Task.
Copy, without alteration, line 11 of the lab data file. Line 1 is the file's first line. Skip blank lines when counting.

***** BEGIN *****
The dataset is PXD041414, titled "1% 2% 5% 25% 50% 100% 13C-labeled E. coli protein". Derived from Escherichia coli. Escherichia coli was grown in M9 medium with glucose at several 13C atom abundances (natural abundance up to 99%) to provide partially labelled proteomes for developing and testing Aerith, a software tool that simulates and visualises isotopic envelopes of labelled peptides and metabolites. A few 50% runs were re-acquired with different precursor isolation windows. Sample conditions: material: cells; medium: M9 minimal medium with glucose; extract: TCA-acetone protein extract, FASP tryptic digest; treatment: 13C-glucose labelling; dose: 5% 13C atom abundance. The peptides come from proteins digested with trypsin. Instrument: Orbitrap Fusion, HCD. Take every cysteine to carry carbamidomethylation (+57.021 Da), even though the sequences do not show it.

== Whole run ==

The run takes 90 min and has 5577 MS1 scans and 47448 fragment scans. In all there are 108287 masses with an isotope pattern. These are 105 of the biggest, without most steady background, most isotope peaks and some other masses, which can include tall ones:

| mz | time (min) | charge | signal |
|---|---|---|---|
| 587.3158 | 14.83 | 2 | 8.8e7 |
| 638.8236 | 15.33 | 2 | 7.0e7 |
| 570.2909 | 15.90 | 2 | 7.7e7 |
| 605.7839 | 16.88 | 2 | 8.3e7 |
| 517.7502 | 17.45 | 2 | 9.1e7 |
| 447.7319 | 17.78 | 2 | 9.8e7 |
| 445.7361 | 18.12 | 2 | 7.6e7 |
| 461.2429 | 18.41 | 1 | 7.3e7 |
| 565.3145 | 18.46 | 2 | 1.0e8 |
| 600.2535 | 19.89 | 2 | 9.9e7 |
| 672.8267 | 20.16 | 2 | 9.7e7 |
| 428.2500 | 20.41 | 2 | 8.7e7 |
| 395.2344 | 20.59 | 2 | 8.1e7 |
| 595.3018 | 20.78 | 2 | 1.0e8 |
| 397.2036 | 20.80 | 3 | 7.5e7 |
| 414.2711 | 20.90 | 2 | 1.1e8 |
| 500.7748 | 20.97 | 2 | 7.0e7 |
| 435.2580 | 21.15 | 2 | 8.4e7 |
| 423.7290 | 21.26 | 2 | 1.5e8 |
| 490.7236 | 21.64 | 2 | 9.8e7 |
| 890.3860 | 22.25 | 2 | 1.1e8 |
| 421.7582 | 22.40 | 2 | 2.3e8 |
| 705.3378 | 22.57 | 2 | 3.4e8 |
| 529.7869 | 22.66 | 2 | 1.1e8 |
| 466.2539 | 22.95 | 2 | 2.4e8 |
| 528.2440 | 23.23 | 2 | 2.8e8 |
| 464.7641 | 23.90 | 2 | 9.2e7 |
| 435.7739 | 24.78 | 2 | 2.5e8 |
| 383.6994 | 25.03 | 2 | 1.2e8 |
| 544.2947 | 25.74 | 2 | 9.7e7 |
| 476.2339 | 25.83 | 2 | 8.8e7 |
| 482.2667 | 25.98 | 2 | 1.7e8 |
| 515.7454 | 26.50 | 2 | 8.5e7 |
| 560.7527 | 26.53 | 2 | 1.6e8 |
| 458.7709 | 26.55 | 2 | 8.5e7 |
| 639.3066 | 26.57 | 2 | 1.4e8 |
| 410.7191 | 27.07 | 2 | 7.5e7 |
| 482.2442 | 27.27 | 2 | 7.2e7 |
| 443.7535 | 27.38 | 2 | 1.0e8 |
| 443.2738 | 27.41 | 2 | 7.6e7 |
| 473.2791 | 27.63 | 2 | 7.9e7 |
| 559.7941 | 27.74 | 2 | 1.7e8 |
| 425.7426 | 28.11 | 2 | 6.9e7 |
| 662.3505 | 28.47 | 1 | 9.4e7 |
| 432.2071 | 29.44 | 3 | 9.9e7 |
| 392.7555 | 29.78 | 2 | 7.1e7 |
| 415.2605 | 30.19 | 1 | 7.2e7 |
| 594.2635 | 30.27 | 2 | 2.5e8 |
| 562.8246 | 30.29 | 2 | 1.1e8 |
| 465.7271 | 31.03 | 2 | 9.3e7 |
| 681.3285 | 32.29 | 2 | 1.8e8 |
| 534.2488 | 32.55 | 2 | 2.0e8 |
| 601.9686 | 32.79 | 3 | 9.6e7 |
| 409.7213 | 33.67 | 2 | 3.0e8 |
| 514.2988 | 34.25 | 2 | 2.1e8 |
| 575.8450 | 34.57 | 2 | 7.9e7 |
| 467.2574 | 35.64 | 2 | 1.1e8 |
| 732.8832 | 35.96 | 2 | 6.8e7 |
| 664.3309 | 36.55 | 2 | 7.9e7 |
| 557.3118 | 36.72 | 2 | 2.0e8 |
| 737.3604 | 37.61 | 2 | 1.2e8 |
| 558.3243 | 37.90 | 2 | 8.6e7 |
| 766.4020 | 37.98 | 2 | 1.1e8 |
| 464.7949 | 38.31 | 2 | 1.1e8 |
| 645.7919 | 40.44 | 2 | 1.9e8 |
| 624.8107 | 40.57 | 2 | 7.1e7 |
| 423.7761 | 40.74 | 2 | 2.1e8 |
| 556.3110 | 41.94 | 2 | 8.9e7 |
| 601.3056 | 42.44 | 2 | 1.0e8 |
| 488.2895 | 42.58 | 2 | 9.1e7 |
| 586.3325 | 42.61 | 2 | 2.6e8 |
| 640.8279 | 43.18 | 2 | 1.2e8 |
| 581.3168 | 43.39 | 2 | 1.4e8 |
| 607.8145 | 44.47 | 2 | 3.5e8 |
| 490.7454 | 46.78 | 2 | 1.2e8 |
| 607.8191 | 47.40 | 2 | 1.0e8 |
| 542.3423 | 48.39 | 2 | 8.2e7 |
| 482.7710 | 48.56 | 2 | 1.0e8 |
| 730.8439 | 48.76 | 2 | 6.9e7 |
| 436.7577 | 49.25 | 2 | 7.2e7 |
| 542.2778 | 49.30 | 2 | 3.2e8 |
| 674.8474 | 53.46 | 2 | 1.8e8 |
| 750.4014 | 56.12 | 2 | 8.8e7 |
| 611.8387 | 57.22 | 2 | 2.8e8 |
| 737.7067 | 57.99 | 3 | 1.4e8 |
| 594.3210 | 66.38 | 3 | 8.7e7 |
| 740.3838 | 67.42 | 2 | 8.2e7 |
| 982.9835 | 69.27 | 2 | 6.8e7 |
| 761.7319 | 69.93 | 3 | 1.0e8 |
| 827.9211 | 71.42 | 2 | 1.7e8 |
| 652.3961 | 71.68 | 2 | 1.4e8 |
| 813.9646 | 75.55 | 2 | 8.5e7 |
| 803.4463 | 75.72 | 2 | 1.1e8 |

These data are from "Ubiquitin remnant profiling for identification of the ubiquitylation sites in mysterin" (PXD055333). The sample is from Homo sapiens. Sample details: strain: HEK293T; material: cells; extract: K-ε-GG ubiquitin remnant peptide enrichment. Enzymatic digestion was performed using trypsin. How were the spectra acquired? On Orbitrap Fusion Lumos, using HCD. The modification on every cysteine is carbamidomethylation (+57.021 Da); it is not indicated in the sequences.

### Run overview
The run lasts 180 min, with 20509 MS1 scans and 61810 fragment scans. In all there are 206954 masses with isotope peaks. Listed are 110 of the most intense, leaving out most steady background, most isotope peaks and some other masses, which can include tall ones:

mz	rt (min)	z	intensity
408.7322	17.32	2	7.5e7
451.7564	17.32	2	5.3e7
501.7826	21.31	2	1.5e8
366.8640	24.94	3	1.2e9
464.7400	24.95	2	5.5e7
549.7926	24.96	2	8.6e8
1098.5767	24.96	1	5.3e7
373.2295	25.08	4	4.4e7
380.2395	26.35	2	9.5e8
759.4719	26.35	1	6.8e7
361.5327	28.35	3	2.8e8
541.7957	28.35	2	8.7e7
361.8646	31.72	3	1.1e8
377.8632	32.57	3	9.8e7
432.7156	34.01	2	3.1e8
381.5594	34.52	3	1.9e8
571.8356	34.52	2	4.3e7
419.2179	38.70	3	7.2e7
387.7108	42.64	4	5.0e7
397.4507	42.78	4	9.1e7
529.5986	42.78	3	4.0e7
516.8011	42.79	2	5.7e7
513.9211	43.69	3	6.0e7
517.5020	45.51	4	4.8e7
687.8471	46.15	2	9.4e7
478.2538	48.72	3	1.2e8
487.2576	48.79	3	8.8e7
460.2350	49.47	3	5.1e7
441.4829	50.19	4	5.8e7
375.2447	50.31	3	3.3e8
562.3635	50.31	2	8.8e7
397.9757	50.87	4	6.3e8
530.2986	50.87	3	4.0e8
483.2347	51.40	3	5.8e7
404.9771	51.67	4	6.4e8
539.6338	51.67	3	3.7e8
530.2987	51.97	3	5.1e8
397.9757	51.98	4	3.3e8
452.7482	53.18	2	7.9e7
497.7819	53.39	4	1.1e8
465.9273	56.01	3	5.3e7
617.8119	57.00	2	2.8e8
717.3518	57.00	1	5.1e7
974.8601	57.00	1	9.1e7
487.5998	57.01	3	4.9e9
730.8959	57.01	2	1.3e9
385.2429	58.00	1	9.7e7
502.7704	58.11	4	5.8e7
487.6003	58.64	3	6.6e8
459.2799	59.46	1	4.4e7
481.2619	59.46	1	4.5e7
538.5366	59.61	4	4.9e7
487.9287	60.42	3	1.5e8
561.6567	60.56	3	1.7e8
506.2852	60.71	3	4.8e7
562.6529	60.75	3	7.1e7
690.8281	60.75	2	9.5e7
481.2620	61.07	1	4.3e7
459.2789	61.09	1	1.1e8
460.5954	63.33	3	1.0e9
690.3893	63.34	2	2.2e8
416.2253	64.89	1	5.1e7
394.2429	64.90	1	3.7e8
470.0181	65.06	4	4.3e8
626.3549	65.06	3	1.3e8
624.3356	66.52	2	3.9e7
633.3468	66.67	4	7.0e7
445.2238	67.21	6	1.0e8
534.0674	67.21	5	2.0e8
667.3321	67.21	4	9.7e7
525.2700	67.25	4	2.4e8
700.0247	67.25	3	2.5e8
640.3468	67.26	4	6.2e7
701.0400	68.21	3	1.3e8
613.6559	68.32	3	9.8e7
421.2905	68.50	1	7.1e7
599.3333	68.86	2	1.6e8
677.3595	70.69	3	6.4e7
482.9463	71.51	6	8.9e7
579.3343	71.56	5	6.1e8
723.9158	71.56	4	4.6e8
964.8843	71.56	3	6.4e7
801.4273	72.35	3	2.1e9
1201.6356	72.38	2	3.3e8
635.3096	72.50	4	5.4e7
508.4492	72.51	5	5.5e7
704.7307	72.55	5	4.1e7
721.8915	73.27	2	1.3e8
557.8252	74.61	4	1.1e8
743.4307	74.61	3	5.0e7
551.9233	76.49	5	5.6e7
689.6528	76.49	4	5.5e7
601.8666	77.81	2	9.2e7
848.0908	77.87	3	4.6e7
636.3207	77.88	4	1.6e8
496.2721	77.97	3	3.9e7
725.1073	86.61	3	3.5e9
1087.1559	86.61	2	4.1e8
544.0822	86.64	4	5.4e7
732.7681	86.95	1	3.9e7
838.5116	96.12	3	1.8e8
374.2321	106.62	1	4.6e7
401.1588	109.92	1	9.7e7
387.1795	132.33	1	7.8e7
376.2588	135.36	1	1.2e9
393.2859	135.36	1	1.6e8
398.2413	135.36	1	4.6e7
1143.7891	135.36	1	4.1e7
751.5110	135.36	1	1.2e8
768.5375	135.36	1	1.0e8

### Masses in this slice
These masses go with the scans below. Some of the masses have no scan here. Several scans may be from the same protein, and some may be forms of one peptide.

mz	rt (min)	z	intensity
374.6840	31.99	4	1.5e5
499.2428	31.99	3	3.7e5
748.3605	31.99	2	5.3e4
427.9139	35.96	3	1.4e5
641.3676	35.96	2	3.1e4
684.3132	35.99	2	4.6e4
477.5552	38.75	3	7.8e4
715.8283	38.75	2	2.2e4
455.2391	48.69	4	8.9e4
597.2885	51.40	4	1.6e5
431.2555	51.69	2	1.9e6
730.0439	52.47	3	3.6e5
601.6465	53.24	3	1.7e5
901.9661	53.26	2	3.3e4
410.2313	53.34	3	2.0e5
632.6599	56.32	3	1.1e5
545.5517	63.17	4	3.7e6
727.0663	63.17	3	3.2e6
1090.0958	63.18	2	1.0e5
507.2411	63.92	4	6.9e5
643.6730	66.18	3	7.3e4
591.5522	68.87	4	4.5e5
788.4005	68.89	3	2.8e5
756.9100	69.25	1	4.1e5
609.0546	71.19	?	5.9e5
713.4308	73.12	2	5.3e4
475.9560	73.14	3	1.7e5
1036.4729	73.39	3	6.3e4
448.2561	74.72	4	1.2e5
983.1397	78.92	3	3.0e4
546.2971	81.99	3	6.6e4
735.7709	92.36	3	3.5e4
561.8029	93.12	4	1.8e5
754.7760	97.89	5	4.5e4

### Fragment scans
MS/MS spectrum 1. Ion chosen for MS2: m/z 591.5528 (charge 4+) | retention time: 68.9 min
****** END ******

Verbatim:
| 447.7319 | 17.78 | 2 | 9.8e7 |